South Korean president shakes up cabinet to win trust after ferry disaster
President Park Guen-hye replaced seven cabinet members on Friday, following sharp criticism of her administration's handling of the disaster
South Korea’s president replaced seven Cabinet members Friday in an apparent bid to win back sagging public trust in her administration after April’s ferry disaster.
President Park Geun-hye has come under harsh criticism for the government’s handling of the sinking of the Sewol, which left 304 people – mostly high school students on a school trip – dead or missing. She had already nominated a new prime minister and replaced her defence minister and intelligence chief.
The most high-profile change will see Choi Kyoung-Hwan, a ruling party lawmaker, replacing Hyun Oh-Seok as finance minister in charge of the economy, the presidential Blue House said.
Park also named six other new ministers responsible for security, education, labour, culture, gender equality and science.
Chong Jong-Sup, a Seoul National University law professor, was named to head the ministry of security and public administration, which will take the lead in implementing promised reforms following the Sewol disaster.
The seven minister designates were required to undergo National Assembly hearings but their appointments don’t need approval from the legislature.
Park’s popularity has plummeted since the sinking but her ruling conservative party didn’t suffer a big defeat in local elections earlier this month. Her party won eight of 17 important mayoral provincial races in the June 4 elections while her liberal rivals took the other nine.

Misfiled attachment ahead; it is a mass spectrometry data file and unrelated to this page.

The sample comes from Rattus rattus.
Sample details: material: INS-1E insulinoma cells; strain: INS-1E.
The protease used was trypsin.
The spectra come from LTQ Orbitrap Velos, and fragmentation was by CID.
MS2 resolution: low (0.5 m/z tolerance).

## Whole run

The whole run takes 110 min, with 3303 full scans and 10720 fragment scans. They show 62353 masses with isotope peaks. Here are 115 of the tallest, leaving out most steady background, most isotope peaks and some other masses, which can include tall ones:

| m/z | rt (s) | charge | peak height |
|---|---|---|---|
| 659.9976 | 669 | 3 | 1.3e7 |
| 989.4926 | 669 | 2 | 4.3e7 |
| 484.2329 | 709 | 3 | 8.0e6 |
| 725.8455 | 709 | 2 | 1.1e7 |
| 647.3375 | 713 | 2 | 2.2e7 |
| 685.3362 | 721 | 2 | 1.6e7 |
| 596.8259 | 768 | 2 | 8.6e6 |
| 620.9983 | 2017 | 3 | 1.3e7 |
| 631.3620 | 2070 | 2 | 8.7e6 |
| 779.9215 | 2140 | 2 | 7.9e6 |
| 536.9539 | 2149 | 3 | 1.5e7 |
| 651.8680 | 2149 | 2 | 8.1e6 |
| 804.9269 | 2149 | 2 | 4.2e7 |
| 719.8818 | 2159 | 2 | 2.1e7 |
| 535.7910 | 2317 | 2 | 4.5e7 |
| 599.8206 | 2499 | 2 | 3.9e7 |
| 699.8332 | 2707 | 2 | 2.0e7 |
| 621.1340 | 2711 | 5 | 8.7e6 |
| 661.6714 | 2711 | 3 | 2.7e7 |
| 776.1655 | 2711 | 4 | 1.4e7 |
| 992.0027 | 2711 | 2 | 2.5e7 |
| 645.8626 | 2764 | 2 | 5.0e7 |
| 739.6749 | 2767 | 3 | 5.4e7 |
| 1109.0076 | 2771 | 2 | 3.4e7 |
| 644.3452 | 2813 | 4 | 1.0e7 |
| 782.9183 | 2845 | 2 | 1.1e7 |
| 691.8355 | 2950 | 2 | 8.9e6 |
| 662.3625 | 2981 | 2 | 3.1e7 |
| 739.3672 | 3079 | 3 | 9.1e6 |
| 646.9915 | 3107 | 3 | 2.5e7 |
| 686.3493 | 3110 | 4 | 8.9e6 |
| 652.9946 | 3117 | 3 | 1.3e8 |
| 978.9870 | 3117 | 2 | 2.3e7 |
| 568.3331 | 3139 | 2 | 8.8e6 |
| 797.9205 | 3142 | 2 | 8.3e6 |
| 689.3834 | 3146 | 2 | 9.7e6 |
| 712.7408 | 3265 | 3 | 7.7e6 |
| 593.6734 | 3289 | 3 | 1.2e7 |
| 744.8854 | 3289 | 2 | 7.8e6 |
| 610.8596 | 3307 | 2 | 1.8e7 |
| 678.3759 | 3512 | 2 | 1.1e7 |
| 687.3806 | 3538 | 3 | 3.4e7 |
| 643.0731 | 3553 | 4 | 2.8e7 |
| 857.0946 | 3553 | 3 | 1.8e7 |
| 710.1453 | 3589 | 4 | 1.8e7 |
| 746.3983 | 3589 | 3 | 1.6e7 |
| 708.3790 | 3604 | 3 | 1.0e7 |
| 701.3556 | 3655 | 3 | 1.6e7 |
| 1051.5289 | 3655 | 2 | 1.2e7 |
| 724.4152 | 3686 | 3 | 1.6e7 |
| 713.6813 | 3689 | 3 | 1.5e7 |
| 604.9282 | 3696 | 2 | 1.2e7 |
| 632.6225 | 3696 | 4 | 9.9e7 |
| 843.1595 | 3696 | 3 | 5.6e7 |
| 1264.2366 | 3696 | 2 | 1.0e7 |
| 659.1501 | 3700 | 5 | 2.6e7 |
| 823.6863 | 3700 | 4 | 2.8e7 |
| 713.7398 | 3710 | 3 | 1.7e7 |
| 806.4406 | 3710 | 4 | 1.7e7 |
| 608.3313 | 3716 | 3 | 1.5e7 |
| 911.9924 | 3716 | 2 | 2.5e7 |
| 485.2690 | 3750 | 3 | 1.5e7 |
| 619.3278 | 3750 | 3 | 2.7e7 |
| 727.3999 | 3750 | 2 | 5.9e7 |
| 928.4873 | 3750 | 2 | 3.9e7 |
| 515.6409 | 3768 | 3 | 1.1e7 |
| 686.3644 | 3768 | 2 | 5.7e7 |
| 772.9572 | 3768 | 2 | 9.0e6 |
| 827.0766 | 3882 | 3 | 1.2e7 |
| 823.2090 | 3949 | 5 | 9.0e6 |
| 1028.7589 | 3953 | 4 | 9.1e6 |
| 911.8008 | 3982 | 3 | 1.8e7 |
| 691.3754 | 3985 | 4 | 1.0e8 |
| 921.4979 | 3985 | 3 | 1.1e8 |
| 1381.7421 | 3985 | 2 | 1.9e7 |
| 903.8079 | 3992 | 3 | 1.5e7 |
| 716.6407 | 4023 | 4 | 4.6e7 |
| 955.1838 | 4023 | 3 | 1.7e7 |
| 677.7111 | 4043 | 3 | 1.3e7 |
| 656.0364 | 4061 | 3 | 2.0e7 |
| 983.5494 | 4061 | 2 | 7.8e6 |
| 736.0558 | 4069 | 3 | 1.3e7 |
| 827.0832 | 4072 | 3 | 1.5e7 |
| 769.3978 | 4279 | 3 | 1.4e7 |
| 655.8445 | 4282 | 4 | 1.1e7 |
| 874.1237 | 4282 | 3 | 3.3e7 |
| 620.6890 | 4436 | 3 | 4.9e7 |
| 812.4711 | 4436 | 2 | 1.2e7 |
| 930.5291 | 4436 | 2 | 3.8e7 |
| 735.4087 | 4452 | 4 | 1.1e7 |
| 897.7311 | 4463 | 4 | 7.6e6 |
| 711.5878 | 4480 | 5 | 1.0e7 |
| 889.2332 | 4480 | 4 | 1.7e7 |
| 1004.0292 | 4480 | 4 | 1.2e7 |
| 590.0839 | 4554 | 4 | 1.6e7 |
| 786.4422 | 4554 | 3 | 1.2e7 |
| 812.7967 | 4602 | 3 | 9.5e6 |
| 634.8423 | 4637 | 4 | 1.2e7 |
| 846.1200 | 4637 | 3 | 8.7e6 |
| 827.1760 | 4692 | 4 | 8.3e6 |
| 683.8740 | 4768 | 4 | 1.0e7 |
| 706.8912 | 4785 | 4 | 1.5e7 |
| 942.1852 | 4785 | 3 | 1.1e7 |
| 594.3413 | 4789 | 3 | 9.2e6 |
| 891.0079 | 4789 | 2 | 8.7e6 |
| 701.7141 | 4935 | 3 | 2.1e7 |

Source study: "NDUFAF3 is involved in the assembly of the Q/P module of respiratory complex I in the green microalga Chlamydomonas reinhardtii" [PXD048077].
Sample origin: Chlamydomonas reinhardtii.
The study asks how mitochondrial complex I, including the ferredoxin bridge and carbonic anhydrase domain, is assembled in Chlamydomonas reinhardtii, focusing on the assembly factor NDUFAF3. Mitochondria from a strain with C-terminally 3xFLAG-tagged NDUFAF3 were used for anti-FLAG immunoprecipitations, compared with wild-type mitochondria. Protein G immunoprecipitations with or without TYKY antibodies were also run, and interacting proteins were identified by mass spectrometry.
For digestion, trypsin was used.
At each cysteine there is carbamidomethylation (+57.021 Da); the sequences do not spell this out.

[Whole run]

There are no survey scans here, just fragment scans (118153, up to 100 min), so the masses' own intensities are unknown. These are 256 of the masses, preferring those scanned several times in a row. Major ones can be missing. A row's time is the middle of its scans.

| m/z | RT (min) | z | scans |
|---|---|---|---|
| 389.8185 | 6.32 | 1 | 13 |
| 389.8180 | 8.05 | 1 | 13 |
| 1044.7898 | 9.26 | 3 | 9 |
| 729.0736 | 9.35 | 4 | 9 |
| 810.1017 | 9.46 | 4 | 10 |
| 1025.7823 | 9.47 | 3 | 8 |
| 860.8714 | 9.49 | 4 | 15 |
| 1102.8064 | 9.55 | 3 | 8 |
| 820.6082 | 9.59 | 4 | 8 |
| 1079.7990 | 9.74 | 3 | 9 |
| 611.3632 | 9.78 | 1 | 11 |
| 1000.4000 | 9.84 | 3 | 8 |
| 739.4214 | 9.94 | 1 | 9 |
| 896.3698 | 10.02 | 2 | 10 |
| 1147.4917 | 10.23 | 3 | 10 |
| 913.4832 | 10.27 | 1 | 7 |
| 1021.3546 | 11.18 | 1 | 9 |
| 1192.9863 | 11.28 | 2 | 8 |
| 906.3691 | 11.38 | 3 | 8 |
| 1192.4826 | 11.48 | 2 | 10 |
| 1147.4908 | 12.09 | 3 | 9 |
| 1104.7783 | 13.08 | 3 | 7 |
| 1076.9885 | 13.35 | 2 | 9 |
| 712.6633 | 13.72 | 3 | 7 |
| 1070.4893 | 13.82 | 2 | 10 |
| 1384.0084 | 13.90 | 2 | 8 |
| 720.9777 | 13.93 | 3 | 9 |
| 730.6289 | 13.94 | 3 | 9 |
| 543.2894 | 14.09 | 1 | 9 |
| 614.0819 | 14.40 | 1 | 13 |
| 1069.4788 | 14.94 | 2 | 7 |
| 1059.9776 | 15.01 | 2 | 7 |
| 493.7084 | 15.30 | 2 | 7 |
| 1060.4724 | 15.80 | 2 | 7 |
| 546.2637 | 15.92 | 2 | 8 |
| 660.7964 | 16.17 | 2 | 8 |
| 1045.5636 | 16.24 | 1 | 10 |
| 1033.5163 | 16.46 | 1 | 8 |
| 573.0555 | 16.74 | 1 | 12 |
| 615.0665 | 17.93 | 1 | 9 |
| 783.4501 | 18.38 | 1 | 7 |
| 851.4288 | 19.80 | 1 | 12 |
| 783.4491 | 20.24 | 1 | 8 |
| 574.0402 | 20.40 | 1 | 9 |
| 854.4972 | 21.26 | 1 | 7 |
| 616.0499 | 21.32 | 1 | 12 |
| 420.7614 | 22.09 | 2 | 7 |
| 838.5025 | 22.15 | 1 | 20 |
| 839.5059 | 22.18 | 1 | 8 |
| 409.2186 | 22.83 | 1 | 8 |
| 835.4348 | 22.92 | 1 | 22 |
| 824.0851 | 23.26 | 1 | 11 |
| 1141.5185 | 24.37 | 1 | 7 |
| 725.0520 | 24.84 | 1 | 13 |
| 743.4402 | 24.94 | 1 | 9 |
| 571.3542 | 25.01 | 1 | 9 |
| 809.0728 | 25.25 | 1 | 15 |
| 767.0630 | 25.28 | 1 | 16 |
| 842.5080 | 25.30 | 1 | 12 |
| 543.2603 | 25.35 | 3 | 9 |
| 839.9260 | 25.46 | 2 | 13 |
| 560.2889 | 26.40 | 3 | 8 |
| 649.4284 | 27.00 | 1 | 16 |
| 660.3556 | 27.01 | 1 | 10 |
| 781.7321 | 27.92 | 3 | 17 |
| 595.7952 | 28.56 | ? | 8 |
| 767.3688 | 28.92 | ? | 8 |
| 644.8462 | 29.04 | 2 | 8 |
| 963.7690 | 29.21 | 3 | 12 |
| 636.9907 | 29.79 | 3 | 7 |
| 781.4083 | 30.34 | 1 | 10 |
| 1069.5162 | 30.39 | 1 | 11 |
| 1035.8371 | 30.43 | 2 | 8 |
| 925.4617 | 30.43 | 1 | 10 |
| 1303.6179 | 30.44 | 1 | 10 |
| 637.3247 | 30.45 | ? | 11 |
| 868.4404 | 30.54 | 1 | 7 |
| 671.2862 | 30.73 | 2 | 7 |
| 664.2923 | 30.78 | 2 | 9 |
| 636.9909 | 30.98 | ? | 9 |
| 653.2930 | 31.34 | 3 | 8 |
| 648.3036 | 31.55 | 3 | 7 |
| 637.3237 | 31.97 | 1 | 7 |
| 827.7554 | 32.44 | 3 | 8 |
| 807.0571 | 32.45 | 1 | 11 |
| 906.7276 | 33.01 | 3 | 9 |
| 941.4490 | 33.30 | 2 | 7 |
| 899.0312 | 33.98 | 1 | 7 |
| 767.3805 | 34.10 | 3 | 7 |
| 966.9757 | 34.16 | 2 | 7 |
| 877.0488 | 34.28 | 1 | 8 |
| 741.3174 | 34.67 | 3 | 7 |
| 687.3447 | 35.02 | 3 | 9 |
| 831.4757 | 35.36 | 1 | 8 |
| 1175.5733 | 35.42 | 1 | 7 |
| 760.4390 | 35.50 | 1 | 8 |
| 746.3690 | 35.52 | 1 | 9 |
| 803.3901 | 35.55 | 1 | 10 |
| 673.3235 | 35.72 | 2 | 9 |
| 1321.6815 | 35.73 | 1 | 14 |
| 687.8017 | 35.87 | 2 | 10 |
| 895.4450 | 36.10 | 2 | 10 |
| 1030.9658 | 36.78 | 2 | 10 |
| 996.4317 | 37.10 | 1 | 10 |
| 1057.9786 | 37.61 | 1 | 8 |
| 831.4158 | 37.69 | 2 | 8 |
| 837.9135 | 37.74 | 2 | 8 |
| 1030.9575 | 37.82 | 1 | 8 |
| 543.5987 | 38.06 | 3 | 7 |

Earlier this week, Park nominated a new prime minister to replace Chung Hong-Won, who was forced to resign over the Sewol tragedy.
The president also named a new director of the domestic spy agency, the National Intelligence Service.
The cause of the sinking is still being investigated. Officials say excessive cargo on the ship, crew members’ abandonment of passengers, and the coast guard’s slow, unprofessional rescue operations are likely contributing factors for the disaster.
Authorities have been launching massive manhunts for weeks to capture Yoo Byung-eun, a fugitive billionaire who they believe owns the ferry because his and his family’s alleged corruption may have contributed to the sinking.
On Friday, police detained an elder brother of Yoo on suspicion of embezzlement, according to local police officers.
Additional reporting by Agence France-Presse